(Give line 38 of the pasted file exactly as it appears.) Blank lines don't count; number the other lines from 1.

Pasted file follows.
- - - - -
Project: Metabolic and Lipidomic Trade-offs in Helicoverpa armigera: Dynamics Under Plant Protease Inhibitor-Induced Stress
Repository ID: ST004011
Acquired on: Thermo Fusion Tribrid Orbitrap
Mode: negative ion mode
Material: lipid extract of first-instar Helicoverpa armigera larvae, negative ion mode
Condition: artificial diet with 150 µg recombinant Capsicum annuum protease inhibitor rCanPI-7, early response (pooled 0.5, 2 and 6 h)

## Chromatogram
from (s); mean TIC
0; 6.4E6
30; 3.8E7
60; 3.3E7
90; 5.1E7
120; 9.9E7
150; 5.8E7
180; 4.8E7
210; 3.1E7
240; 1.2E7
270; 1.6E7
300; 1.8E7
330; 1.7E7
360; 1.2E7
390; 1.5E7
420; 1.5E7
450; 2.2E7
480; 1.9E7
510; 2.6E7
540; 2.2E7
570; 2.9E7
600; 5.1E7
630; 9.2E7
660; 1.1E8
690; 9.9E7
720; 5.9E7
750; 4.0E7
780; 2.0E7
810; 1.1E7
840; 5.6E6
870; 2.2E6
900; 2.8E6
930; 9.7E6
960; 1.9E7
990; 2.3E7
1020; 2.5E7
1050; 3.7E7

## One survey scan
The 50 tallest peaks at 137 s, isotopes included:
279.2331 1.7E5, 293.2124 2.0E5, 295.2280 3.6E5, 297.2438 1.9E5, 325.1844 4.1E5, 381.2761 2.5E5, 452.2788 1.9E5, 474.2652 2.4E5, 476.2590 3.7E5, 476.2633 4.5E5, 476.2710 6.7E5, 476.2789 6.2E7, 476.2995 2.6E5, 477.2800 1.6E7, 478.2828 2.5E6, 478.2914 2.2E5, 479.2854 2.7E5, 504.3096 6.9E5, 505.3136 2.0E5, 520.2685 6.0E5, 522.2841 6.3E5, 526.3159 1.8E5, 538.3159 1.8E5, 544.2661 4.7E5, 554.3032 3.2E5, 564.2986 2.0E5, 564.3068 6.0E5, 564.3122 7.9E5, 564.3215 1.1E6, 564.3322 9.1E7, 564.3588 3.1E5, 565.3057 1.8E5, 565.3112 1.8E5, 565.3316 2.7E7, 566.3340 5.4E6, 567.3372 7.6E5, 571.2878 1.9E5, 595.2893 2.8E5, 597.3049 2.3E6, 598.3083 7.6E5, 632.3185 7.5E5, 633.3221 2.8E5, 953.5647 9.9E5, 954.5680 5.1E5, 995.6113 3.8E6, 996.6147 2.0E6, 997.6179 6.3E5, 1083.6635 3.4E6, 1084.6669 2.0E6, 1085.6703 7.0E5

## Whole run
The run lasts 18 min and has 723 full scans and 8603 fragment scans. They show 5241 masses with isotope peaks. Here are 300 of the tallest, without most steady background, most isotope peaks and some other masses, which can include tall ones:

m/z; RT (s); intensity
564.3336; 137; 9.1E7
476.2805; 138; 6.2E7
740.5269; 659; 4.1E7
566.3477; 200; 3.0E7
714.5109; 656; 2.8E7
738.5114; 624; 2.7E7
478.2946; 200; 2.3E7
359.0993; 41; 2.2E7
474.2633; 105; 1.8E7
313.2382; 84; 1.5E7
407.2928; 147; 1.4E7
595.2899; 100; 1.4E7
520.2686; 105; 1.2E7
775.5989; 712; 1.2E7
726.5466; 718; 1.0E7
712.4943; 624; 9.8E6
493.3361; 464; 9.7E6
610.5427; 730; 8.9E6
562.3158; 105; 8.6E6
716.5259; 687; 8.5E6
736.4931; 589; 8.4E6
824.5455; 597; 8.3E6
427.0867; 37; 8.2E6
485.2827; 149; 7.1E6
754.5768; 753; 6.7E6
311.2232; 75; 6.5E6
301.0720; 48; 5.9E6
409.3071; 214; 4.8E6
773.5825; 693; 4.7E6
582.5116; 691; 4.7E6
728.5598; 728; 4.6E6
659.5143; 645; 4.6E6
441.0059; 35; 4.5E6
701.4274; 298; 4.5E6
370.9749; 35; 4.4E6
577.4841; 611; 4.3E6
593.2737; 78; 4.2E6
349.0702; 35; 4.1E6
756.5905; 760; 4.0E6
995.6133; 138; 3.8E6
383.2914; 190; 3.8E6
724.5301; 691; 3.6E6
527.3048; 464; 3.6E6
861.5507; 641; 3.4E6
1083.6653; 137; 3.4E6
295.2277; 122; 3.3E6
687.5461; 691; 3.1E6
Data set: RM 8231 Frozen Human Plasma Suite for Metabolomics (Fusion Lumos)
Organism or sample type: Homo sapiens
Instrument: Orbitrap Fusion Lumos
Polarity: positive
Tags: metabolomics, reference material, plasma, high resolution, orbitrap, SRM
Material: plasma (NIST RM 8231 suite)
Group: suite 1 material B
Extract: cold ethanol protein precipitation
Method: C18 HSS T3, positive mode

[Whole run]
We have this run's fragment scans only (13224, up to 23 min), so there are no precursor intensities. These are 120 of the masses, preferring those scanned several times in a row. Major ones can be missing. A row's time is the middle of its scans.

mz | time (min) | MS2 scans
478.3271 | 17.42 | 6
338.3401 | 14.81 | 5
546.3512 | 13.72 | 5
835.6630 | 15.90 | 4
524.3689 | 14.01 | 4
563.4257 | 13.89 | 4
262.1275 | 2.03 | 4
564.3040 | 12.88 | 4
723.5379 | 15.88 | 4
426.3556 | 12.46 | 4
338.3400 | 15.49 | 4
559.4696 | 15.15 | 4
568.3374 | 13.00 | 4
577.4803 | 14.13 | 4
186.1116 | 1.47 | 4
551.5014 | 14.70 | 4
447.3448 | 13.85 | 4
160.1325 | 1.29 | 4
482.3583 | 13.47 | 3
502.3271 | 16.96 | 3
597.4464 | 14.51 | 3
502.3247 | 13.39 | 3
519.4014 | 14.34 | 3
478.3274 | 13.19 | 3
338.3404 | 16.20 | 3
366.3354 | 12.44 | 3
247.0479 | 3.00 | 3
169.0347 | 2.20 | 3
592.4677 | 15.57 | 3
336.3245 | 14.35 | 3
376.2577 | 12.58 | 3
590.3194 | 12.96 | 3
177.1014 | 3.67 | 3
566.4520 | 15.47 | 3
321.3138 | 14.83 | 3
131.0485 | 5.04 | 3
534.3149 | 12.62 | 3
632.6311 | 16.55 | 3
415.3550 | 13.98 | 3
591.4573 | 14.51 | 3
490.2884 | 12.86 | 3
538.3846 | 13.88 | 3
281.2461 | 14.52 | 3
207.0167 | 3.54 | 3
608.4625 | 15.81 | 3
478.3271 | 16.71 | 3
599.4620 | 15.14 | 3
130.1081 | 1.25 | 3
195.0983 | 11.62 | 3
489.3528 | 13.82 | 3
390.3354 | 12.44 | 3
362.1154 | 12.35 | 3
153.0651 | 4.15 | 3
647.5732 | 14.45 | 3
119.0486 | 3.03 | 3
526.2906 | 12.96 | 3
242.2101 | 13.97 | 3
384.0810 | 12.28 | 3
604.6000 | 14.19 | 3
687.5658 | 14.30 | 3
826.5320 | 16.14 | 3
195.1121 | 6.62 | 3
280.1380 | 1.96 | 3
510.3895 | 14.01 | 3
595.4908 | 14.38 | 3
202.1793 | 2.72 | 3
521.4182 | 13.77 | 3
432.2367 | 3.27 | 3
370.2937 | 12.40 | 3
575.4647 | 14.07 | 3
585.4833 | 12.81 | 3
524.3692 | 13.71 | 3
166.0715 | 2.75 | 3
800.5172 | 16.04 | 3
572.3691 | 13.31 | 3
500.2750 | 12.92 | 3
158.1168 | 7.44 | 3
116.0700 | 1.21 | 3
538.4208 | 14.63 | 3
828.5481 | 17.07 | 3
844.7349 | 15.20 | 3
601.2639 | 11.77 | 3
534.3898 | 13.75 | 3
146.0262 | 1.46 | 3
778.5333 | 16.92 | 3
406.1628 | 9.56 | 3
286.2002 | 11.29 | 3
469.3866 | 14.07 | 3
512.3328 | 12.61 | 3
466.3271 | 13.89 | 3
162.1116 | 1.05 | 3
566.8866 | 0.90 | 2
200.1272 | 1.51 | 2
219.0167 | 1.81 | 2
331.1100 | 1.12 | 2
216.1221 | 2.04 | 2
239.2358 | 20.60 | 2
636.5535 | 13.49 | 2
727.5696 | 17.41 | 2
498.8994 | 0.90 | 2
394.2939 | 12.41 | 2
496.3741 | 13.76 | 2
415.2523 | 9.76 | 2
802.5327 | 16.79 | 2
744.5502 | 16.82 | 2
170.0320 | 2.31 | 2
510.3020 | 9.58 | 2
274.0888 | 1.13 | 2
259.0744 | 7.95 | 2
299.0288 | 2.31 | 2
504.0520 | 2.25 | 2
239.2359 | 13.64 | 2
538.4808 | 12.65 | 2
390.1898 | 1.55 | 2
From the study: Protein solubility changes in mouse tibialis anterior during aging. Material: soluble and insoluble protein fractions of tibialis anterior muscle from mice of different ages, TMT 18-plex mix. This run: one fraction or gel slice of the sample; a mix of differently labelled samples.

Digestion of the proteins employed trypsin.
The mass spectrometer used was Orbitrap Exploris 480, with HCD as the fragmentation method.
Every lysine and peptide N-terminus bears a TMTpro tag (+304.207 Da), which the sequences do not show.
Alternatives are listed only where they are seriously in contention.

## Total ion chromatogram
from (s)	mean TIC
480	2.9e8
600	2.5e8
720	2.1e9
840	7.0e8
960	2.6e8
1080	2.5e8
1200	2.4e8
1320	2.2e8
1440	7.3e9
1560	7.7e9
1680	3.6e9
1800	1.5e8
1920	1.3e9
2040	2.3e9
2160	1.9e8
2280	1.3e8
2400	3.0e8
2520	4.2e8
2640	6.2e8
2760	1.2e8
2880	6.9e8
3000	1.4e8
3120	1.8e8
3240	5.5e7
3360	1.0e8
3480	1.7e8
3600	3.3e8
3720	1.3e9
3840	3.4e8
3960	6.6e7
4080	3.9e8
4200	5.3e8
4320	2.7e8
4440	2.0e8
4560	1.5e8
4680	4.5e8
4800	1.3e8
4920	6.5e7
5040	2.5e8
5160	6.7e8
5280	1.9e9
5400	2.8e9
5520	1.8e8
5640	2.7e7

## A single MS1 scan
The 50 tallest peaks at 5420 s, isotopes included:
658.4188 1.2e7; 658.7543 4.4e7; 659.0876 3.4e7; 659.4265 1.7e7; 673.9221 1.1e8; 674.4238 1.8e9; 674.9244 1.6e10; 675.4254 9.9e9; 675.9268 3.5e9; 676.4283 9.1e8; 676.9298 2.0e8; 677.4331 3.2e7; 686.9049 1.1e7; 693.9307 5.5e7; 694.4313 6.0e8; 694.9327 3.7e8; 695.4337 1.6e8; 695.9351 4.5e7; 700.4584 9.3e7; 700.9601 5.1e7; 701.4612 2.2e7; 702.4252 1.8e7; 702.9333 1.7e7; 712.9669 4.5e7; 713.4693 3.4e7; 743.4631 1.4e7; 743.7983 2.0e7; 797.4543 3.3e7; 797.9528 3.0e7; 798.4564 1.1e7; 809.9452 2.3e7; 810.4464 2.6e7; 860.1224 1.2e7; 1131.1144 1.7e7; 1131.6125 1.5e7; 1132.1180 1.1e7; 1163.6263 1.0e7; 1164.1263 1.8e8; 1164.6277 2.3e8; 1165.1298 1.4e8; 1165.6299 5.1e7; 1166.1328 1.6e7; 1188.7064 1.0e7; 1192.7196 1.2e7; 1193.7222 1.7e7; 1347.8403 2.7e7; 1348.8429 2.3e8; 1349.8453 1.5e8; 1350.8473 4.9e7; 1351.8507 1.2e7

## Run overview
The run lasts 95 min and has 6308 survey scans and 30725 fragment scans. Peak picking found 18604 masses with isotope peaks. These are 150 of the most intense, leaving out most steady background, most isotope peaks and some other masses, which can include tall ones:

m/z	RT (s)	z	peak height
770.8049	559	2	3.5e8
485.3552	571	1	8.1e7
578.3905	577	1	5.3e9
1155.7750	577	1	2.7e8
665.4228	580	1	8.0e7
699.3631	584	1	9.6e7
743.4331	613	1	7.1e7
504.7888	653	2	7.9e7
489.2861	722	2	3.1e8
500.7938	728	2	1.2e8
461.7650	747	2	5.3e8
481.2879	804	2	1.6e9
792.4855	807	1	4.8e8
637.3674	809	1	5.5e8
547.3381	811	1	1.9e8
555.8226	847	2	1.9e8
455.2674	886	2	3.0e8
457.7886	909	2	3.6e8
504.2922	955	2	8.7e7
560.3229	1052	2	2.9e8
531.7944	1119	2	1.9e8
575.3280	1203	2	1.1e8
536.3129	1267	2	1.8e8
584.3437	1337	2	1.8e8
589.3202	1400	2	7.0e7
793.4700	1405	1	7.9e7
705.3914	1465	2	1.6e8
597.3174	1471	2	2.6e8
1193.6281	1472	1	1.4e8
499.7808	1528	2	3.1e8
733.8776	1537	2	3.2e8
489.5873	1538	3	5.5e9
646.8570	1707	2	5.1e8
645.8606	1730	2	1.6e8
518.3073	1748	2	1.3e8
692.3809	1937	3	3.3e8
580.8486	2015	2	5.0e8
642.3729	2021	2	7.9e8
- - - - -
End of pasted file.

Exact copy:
870; 2.2E6